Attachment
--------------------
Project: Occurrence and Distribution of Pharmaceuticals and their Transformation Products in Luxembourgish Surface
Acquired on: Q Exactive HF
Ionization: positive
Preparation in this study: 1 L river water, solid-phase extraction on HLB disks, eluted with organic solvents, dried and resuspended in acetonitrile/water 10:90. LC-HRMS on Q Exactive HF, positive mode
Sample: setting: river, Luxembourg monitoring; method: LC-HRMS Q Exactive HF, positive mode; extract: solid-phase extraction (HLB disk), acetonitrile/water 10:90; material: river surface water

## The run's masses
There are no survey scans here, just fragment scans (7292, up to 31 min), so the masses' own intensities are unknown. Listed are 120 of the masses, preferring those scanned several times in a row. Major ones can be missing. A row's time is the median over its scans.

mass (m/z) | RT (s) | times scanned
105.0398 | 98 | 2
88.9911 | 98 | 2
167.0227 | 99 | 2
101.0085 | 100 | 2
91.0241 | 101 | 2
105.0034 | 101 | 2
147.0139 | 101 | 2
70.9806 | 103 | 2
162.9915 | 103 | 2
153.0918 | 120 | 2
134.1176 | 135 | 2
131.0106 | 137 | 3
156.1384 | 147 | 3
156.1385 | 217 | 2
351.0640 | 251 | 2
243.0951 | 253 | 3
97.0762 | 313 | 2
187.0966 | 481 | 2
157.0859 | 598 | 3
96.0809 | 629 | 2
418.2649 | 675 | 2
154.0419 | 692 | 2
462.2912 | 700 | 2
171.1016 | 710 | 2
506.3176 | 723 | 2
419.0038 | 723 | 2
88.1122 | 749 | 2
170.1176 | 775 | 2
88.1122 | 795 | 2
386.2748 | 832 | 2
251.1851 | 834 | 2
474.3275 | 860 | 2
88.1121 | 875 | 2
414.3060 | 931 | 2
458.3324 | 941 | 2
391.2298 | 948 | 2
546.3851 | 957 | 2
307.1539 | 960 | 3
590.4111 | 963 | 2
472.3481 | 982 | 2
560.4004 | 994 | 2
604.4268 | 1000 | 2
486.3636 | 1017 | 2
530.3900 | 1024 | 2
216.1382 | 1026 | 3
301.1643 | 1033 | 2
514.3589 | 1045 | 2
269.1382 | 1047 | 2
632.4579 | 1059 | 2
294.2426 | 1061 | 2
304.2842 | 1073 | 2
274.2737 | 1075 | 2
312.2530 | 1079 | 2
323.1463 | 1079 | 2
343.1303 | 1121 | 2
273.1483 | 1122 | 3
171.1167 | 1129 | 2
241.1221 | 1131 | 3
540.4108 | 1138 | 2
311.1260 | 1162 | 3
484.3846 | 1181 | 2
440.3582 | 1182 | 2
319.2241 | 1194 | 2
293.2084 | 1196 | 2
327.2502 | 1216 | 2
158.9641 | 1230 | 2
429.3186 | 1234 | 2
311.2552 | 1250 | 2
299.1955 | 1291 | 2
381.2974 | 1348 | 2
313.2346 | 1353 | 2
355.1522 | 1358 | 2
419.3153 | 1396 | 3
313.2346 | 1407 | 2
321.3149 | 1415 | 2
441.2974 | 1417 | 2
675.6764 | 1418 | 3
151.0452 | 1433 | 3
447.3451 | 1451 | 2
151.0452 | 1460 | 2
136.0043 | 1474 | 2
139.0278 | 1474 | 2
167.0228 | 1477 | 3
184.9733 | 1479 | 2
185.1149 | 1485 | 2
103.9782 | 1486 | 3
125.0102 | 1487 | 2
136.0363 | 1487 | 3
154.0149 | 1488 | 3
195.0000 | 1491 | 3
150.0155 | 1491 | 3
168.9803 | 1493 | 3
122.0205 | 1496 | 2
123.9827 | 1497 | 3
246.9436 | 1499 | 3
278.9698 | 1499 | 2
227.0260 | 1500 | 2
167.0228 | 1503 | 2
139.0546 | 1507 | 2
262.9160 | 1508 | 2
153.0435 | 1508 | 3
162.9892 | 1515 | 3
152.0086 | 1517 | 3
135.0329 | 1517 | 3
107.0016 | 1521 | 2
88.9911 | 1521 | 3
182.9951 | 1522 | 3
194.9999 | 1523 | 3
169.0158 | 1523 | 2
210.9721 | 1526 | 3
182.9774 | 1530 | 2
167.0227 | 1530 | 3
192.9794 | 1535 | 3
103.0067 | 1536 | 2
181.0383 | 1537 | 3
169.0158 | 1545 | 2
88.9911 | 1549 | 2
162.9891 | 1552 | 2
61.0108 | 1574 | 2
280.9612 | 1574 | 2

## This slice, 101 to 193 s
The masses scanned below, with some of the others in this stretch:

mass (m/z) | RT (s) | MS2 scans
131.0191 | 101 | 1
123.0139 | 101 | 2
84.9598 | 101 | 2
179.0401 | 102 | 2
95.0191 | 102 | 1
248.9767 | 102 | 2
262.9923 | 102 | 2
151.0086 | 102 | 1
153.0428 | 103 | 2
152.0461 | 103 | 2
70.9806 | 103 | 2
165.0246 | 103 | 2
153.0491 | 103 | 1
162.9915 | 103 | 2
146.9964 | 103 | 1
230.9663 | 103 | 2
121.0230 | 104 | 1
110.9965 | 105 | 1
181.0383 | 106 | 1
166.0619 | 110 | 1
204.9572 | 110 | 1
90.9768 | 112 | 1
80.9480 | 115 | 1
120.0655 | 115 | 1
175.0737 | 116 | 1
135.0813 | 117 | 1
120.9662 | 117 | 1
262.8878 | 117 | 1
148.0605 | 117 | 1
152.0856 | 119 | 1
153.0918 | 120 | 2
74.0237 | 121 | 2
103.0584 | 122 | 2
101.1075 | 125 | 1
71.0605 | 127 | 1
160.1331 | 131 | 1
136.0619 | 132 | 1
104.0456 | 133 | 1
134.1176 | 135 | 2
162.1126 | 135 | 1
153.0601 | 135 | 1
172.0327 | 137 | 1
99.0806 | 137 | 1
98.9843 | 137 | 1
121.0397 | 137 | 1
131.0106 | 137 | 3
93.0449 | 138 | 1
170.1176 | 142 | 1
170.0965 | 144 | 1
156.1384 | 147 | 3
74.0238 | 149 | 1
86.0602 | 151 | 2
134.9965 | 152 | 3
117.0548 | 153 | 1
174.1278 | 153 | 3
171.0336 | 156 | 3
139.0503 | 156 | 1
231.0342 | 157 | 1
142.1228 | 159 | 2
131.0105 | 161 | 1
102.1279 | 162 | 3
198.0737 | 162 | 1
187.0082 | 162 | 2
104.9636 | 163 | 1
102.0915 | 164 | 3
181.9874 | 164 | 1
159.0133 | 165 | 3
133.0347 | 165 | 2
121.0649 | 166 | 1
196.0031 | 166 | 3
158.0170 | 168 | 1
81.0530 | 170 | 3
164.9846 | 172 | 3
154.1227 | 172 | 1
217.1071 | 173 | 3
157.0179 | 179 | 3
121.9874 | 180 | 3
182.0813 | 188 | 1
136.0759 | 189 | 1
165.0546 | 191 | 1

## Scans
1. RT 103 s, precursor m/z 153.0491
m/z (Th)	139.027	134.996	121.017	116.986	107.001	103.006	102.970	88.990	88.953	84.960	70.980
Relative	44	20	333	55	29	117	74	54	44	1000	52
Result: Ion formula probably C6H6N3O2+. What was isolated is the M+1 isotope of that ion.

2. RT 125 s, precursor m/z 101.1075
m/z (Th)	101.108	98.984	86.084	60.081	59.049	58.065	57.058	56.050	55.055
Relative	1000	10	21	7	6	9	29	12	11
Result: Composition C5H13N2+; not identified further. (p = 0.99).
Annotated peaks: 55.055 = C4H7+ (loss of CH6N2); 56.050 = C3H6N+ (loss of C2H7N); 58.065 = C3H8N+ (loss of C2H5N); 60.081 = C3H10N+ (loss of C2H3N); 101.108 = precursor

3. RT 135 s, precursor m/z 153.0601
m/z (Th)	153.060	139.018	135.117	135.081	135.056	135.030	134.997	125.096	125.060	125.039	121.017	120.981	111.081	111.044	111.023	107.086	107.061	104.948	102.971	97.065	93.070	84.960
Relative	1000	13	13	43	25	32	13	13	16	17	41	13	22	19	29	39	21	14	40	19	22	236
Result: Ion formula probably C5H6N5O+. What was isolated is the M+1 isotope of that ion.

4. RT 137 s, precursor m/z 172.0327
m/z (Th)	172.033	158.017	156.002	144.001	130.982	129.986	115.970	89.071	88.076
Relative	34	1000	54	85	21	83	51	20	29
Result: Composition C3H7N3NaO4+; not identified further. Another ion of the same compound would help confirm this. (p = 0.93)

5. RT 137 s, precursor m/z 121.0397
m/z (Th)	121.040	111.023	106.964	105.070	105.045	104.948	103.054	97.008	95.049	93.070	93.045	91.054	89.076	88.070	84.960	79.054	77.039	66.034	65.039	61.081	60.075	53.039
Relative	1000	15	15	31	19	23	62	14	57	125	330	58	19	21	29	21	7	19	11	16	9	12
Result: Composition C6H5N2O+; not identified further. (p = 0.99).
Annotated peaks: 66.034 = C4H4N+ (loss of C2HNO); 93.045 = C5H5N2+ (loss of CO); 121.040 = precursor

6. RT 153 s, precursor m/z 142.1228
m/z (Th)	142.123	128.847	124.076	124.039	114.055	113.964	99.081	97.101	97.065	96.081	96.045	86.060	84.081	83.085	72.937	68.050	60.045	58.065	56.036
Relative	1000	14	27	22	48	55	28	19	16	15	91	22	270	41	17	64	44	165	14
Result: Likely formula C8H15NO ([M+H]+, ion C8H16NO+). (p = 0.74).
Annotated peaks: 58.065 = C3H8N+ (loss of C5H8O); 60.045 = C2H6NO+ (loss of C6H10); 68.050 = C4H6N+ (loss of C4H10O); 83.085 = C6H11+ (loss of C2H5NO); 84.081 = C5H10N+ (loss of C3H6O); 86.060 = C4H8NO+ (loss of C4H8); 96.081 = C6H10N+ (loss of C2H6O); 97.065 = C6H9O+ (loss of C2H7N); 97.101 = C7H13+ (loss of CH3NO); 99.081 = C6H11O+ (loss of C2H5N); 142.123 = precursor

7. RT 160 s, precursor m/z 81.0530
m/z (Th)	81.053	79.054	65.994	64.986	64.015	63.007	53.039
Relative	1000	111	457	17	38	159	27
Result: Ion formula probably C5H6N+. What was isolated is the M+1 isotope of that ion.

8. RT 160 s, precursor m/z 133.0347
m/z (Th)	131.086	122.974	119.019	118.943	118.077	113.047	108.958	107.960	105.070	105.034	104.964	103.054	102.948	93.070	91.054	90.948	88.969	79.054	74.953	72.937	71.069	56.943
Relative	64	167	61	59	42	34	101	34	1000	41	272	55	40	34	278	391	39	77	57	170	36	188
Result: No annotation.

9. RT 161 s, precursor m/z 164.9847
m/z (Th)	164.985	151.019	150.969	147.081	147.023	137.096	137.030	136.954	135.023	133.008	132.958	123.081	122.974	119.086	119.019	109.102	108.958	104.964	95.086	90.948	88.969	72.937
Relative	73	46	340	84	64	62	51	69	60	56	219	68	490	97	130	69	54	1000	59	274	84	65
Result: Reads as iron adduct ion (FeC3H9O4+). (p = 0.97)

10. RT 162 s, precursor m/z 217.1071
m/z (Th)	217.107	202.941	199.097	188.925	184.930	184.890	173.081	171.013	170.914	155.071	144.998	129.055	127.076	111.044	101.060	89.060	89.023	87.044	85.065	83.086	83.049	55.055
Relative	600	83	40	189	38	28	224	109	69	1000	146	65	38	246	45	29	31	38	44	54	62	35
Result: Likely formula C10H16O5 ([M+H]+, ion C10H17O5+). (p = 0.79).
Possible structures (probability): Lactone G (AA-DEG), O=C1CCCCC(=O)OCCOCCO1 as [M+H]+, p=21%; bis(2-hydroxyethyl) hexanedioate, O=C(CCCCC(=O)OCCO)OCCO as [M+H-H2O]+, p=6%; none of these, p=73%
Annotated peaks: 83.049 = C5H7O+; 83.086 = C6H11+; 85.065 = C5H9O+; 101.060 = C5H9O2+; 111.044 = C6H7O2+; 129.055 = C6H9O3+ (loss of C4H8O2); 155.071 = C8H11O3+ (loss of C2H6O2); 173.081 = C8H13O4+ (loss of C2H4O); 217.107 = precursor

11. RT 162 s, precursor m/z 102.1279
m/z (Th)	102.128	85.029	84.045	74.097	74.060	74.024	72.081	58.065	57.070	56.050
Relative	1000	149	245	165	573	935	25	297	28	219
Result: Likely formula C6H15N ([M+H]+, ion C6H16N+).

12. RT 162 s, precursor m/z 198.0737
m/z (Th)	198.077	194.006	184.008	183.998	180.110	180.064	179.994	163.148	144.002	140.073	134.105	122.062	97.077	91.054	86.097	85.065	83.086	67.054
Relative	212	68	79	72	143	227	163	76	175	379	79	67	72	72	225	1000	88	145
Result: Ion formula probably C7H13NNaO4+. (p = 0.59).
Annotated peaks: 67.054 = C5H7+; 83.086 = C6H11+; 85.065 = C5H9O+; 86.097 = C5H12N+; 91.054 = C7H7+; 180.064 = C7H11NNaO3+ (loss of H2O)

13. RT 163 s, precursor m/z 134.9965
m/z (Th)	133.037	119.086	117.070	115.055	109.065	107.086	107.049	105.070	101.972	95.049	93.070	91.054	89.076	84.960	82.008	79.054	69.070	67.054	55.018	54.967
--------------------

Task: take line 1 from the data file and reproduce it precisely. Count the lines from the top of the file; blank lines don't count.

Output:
Project: Occurrence and Distribution of Pharmaceuticals and their Transformation Products in Luxembourgish Surface